Editor’s Note: Margaret Carney, OSF, is a member of the FMS Board of Directors and served as the 20th President of St. Bonaventure University, a position she held from 2004 until 2016. Speaking to the difficult realities of a pandemic Christmastide, Sr. Margaret invites readers to find truth and goodness in the heroic acts of countless women and men, both seen and unseen.
As the darkness of winter deepens, the darkness of tragedy in our nation deepens in more frightening ways. We now hear daily death tolls that match those of 9/11—a day of losses that seared our hearts in ways that we could barely describe.
Now, we seem literally at a loss for words or for explanations. The death toll is not the only count that hurts, that stuns us. How many days have we heard that the United States Congress has once again failed to find a way to send relief to countless individuals and families facing hunger, eviction, bankruptcy?
How many times have you started a conversation with the words, “Can you believe….” because the topic you want to discuss defies understanding or rational explanation?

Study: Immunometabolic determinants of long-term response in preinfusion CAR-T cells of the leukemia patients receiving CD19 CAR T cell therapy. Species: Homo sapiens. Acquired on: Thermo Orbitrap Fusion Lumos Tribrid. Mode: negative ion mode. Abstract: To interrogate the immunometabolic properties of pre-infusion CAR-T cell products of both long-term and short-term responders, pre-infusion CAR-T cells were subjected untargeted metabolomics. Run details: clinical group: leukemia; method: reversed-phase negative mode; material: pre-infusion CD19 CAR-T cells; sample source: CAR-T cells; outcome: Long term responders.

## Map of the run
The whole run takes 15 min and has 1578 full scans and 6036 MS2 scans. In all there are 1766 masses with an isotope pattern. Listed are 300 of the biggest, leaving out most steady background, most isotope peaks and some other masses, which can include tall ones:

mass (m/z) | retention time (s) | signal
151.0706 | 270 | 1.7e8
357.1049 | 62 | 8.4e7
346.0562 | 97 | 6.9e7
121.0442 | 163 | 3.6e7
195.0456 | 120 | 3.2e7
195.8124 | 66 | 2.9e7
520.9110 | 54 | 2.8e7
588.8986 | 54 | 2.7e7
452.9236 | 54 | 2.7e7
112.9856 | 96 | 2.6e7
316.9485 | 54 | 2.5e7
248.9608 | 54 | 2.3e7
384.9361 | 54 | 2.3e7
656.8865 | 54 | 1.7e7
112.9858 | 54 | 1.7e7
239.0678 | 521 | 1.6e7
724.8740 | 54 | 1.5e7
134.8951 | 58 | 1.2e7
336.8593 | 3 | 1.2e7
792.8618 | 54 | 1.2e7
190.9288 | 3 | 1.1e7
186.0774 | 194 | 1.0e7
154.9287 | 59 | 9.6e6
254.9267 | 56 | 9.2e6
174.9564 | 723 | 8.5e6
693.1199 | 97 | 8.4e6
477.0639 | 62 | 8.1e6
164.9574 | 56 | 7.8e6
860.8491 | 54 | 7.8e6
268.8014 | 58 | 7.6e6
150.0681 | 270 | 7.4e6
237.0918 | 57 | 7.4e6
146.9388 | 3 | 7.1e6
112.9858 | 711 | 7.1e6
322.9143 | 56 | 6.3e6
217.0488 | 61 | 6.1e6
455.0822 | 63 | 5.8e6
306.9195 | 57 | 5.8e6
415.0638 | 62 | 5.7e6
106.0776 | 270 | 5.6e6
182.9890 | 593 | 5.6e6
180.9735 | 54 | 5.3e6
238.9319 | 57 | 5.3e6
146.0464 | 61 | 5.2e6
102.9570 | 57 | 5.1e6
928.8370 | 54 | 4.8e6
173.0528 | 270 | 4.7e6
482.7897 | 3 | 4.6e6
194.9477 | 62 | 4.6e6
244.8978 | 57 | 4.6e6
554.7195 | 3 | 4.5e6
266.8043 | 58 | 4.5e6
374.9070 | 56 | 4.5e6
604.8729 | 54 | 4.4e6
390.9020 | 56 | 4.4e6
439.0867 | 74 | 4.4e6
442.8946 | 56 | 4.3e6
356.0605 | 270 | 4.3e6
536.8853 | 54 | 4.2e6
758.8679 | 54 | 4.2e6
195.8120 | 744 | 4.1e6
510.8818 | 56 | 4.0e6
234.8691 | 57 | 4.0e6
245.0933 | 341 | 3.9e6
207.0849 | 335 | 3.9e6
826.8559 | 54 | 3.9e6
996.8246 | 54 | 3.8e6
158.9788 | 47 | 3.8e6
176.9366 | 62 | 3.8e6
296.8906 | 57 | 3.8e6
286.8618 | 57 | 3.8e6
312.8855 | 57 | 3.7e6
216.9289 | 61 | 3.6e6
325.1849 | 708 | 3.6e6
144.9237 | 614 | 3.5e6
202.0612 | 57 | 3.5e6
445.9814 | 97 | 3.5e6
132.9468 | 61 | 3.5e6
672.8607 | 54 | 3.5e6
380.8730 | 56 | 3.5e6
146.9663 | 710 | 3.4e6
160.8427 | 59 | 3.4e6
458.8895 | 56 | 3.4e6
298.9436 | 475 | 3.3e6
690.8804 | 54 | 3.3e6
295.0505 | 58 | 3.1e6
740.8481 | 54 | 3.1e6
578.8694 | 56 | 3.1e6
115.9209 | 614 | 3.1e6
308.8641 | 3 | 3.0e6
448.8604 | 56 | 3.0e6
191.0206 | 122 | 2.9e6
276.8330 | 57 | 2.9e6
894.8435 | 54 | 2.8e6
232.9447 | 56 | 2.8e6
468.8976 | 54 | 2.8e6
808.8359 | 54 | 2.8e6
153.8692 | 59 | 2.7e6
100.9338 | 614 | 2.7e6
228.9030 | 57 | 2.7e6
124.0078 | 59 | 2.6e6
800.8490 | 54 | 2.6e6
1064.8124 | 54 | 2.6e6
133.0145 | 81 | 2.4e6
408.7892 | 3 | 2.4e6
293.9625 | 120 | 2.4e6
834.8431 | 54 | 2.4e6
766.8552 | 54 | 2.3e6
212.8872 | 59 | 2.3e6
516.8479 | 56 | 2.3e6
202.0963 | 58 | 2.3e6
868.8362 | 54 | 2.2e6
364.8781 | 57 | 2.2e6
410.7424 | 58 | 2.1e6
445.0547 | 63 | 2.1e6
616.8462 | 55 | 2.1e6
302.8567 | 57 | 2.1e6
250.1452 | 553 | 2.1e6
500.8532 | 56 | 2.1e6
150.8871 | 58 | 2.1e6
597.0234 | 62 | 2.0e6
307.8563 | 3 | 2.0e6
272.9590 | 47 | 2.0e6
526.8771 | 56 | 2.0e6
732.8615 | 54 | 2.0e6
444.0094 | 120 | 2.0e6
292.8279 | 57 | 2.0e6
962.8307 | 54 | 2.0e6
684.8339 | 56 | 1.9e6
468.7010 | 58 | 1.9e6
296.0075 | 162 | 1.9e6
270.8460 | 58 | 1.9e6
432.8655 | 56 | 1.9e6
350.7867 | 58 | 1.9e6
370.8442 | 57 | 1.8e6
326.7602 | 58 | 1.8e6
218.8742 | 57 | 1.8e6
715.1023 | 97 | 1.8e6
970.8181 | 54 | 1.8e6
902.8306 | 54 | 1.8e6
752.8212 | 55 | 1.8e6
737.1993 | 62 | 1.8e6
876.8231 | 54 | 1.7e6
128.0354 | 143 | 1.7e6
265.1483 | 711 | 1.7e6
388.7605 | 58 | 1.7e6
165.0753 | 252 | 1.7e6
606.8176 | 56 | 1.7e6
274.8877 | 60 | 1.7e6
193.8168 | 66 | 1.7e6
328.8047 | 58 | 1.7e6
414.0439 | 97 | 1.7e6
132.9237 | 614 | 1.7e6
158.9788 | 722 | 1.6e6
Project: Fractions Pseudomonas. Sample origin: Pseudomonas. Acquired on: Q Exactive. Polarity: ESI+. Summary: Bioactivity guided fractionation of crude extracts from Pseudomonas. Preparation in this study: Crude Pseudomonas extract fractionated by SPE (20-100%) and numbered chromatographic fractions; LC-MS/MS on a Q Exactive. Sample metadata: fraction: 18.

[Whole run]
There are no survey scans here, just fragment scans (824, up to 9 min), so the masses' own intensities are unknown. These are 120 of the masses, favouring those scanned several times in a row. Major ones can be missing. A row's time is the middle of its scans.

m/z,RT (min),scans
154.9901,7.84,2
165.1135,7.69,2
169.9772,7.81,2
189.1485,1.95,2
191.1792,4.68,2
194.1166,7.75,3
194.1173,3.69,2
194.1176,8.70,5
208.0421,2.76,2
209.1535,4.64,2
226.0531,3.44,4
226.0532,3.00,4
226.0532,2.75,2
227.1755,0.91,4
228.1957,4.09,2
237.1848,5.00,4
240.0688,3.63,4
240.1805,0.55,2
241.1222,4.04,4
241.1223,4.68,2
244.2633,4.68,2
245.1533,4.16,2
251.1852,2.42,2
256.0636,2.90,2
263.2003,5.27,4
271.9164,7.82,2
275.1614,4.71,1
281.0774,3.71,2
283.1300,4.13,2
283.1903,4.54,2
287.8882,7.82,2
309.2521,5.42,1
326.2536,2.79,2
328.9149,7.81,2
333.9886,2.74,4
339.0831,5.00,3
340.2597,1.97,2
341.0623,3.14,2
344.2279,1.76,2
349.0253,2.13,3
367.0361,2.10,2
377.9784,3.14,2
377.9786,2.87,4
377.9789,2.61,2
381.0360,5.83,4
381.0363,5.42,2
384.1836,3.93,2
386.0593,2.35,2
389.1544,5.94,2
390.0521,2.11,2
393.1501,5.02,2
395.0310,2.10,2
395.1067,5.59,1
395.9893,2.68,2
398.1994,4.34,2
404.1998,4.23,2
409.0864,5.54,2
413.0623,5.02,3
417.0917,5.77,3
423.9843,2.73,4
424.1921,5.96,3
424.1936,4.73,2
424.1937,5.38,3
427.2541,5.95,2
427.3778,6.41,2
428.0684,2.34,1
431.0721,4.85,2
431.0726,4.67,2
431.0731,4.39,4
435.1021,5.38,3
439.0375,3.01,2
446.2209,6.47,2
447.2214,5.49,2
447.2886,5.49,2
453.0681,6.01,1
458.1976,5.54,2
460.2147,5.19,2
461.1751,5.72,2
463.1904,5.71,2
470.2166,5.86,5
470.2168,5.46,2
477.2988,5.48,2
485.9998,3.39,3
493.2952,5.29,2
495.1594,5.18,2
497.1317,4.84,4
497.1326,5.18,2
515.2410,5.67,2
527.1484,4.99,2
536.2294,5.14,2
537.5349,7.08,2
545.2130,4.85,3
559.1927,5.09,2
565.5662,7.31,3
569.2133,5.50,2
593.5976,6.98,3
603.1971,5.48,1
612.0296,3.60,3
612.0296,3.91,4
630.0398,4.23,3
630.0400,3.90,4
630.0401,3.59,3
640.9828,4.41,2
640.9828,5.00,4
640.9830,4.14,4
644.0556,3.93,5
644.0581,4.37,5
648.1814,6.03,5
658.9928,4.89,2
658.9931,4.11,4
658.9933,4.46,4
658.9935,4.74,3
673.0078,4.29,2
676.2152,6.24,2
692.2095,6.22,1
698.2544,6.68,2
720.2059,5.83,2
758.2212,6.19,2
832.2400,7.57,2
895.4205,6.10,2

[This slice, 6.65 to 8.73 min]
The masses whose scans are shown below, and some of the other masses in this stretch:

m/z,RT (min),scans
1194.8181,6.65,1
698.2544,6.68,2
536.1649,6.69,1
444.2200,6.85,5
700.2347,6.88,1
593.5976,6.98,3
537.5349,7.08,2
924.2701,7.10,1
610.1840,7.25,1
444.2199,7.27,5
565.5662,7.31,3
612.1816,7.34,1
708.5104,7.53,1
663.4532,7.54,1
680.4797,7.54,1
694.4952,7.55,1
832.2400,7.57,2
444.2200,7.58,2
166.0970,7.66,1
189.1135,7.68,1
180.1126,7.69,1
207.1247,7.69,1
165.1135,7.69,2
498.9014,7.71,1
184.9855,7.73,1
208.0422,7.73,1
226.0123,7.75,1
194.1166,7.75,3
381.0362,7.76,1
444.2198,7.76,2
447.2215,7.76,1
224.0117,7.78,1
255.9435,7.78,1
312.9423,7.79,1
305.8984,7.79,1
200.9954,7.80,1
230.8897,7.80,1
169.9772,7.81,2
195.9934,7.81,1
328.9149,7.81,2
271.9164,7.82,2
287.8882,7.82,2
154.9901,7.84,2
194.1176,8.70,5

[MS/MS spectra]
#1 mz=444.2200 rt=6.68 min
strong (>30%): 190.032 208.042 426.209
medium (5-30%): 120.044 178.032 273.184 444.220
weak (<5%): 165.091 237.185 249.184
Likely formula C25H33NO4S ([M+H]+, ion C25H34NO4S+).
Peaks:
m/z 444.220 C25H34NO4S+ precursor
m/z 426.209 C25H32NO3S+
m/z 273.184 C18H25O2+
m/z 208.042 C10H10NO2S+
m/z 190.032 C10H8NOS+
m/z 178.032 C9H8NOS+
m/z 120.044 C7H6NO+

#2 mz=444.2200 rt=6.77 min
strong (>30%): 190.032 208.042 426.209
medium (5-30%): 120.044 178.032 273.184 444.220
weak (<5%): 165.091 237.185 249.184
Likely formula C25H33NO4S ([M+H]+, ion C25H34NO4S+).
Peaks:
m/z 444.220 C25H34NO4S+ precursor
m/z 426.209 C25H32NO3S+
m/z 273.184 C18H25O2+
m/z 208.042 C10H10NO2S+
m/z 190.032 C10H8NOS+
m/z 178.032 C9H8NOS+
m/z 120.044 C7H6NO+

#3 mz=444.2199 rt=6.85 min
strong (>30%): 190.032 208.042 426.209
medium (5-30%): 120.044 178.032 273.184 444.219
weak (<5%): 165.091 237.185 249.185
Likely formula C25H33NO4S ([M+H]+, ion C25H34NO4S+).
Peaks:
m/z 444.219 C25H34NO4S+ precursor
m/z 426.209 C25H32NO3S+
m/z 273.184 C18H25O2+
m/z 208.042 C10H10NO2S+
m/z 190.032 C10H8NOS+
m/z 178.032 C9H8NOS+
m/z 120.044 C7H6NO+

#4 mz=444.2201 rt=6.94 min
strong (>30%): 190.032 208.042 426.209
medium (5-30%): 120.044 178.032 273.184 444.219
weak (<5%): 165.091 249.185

Into this darkness–this sense of being captured in a web of cruelty and capricious acts–thunders the prophet. “He has sent me to bring glad tidings to the poor, to heal the brokenhearted….”(Is:6:1-2).
Perhaps, through the years, we have mistakenly thought that this promise was being kept even if we were not sure how. In this year, it is pretty hard to believe that the promise still has meaning. But, what if the promise really means that, in ways large and small, grace is moving countless individuals to heroic acts, and countless more to acts that are unseen and unheralded?
We must be willing to look hard into the dark to see those smaller points of light: the workers in food pantries; the nurses traveling the country to fill in; the donors propping up charities whose reserves are giving out; the owners and bosses working to keep their employees afloat. If glad tidings and healing help are not issuing from the seats of power, they are plentiful among the lowly and ordinary people of the land. Maybe that is the Gospel’s really good news this season. Mary told us “He has lifted up the lowly.” Let’s hold on to that light of lifted hearts and hands. Let us do our lowly best to help.
Reflection question: What can doing “your lowly best to help” look like in your life at this time? Who are the prophets of our day that inspire and give you courage to persevere?